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Whole Foods Responds to GMO Concerns, Protester Arrests

By Anthony Todd in Food on May 18, 2011 4:20PM

2011_5_4_whole_foods.jpg Yesterday, the Organic Consumer's Association picketed the Lincoln Park Whole Foods, alleging that Whole Foods isn't doing enough to fight the pervasiveness of genetically-modified foods. In the course of the protest, the political director of the OCA, Alexis Baden-Mayer, was arrested. We got in touch with Whole Foods to get their side of the story - what their policies on genetically modified organisms actually are, how they dealt with the protest and what they are doing to improve the products across their stores.

Libba Letton, a spokesperson for Whole Foods, spoke to us this morning. She insists that Whole Foods had nothing to do with the arrest - in fact, they welcome increased awareness about GMOs. "If you can't handle a protest, you need to rethink your strategy. These people [protesters] are our customers, and they let us know that." The exact details are a bit fuzzy, but Letton insisted that the protest happened off of Whole Foods property and that no one on their staff called the police.

The fuss around the protest shouldn't detract from the real issue - what is Whole Foods' position on GMOs? As we mentioned yesterday, all USDA-certified organic foods are required to be GMO free. "Some people think everything at Whole Foods Market is organic," Letton warned us - and it's not true. They carry conventional produce, as well as a wide variety of packaged food. The protestors from OCA were complaining that the non-organic foods, which potentially contained GMOs, should be labelled and/or removed from the stores. Letton pointed out that 93% of the soy grown in America is GMO, which makes establishing a supply chain for non-GMO foods difficult. But what is being done?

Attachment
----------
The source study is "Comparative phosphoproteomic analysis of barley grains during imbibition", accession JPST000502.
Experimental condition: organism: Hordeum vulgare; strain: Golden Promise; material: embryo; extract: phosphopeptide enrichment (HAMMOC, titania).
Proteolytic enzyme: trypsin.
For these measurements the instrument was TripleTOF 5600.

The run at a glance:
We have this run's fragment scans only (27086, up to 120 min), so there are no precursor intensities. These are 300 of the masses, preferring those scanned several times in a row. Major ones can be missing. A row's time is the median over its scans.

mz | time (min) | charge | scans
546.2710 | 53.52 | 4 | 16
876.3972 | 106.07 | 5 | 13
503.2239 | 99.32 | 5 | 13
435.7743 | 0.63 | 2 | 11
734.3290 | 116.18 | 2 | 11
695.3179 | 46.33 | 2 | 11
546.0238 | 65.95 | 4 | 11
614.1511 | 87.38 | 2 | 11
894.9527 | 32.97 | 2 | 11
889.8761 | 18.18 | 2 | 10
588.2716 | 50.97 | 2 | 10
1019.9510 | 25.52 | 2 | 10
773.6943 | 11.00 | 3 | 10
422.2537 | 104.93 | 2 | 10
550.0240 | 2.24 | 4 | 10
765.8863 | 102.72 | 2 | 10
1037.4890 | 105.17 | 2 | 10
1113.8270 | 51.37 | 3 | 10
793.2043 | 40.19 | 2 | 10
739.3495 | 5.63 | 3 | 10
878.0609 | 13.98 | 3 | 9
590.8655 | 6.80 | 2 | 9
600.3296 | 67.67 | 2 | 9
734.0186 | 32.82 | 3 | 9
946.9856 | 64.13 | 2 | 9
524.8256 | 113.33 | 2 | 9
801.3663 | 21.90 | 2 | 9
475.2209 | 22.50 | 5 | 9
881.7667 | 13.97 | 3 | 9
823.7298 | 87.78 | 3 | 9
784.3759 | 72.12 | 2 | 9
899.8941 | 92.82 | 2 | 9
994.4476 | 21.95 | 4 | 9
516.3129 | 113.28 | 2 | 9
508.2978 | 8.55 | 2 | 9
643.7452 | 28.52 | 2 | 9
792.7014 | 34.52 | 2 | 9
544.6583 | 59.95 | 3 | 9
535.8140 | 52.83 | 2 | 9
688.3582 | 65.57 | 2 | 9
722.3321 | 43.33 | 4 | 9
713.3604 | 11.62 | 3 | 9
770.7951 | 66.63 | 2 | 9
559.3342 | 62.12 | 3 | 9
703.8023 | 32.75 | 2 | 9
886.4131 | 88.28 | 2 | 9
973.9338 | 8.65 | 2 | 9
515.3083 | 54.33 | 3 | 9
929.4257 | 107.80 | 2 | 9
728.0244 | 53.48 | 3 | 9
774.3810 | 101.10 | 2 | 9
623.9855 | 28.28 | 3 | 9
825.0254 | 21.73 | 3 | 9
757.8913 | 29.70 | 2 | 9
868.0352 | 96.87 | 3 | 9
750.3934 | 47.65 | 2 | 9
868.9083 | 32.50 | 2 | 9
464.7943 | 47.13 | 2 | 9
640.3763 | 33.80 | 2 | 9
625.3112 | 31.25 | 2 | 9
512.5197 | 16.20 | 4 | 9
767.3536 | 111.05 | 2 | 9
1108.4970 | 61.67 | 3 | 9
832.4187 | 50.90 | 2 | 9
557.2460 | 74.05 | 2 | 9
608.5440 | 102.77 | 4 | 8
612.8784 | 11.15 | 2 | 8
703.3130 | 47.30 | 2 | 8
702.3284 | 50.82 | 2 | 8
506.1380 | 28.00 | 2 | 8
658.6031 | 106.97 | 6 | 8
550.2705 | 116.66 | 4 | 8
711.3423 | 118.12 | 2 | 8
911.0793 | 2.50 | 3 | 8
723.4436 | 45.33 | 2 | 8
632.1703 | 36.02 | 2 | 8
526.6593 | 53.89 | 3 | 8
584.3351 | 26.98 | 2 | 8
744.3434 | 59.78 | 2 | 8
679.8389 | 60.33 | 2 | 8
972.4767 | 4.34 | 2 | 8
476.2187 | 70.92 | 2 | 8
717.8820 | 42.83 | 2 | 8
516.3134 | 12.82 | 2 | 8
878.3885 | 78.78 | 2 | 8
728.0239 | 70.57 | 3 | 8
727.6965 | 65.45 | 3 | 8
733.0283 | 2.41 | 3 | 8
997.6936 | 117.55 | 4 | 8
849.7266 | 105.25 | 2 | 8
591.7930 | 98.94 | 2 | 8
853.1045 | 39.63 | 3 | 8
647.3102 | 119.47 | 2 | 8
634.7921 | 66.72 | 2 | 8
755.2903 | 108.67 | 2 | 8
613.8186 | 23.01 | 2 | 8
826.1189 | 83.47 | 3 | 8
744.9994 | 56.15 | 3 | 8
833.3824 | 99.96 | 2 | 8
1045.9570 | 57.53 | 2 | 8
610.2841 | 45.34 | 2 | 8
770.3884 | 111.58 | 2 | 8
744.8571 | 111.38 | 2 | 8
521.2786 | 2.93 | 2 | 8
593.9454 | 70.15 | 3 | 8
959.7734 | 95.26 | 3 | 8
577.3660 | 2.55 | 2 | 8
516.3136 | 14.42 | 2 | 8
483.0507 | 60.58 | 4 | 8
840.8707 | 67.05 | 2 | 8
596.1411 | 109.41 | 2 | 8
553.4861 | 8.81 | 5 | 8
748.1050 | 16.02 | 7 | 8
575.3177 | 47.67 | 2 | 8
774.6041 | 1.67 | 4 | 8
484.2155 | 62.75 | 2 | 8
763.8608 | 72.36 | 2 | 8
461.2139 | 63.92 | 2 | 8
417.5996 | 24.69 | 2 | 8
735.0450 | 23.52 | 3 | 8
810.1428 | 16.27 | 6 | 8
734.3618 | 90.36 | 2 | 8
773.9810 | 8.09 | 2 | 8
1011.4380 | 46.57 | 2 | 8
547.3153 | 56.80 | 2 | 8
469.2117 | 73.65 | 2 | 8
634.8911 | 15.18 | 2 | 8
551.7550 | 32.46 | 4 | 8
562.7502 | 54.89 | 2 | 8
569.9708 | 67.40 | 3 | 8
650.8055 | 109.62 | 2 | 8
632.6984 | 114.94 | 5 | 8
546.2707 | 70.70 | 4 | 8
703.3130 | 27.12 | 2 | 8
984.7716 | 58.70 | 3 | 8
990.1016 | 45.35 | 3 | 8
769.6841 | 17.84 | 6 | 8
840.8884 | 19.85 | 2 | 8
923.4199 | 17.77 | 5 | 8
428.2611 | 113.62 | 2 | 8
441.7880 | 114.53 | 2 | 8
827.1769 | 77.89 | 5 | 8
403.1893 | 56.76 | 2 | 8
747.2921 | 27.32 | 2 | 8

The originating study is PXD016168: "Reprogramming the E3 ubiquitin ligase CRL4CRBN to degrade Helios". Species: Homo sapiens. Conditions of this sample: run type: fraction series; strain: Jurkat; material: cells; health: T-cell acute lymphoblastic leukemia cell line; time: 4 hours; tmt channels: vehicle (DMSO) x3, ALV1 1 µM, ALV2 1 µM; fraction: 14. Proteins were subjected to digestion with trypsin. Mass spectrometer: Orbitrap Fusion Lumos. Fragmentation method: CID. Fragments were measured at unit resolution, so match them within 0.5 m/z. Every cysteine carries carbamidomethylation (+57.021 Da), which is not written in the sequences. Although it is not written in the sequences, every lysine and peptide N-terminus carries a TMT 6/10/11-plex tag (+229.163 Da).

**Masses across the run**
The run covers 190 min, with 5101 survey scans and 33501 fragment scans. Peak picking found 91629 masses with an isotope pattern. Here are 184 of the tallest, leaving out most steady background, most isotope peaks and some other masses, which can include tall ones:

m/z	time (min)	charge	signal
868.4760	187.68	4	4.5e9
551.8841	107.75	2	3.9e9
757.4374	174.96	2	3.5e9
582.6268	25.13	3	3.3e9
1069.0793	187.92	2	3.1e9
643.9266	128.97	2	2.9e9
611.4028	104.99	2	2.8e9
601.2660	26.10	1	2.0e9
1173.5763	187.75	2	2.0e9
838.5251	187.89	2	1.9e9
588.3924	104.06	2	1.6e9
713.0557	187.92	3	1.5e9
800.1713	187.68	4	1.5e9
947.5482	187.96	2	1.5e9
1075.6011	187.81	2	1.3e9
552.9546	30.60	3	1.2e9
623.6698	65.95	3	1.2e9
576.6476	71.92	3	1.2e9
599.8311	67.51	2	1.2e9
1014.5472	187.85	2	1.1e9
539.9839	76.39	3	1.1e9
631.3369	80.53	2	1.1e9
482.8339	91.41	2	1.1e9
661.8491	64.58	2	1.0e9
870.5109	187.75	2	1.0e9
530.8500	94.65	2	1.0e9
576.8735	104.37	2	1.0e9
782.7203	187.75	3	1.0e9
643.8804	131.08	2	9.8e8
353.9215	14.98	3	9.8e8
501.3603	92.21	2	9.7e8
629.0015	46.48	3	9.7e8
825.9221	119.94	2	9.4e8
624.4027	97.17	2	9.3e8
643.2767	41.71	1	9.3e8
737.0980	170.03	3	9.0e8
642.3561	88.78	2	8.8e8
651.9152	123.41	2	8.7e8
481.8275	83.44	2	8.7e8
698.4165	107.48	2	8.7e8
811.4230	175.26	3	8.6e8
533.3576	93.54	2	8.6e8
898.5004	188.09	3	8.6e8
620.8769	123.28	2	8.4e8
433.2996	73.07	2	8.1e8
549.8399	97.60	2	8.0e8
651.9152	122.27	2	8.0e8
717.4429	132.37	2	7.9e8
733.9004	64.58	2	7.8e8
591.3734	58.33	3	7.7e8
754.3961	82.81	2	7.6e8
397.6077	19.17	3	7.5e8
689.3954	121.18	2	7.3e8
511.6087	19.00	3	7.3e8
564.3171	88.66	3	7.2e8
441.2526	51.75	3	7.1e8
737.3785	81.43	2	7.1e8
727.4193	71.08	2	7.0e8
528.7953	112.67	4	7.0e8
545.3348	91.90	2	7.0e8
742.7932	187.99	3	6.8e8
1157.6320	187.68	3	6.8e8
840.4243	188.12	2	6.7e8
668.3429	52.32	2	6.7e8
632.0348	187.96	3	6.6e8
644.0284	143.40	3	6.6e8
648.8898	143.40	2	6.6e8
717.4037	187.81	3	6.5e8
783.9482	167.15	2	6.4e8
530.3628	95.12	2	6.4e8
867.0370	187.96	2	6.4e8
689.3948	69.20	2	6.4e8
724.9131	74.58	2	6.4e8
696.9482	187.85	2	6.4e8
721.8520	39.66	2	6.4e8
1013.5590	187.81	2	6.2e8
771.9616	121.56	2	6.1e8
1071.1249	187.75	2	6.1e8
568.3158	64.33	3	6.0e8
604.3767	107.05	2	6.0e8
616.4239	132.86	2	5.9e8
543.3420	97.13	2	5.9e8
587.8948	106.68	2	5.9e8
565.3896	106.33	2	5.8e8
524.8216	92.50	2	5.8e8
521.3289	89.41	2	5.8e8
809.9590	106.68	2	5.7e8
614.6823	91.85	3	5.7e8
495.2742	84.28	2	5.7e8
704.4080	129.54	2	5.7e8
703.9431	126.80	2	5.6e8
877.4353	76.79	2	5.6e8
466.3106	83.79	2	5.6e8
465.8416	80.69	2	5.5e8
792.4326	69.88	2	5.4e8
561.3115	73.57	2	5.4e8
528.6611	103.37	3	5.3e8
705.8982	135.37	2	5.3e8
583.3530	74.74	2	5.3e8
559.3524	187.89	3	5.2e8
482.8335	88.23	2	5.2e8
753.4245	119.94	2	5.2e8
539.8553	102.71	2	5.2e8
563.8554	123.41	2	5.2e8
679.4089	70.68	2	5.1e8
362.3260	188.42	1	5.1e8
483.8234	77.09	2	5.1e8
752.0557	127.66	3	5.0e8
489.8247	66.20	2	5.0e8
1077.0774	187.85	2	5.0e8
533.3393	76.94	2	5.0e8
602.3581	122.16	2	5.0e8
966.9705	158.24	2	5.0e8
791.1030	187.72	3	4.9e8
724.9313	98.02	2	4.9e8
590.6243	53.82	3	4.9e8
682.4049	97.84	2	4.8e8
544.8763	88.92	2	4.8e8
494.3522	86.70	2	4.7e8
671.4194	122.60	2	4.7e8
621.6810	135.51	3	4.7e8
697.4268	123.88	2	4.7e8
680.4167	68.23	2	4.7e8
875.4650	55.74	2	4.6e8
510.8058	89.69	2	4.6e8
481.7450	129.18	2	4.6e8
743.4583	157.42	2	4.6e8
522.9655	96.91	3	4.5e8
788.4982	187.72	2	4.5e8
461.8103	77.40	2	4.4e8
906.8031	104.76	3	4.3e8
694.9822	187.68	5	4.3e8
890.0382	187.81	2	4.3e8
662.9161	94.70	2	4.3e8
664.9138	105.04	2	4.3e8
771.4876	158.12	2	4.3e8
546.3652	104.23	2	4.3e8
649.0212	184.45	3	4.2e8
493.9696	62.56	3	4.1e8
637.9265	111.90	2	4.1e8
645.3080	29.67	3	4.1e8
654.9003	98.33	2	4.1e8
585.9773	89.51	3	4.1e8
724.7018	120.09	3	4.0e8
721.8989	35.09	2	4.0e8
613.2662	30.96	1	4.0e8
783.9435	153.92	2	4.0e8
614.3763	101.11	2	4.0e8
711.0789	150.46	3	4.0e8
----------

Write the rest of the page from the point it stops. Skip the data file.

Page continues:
"In our own product line [365], all non-organic products are enrolled in the Non-GMO Project. A lot of our suppliers have gone through the Non-GMO project. We are encouraging all of our other suppliers to look into going organic or non-GMO. At the same time, since GMO crops are so pervasive, it can be a challenge for suppliers to find enough crops if they want to switch their product line to non-GMO." The Non-GMO Project offers third-party verification that the contents of any product do not include any genetically modified organisms.

Whole Foods is working to convince more farmers that if they grow non-GMO crops, there will be a market for them. According to Letton, "We are working on plans to go back in the supply chain and talk to growers, to convince them to grow non-GMO crops." This is part of a longer effort to educate consumers about the issues surrounding genetic modification.

For more information, read the Whole Foods Genetically Engineered Foods policy statement.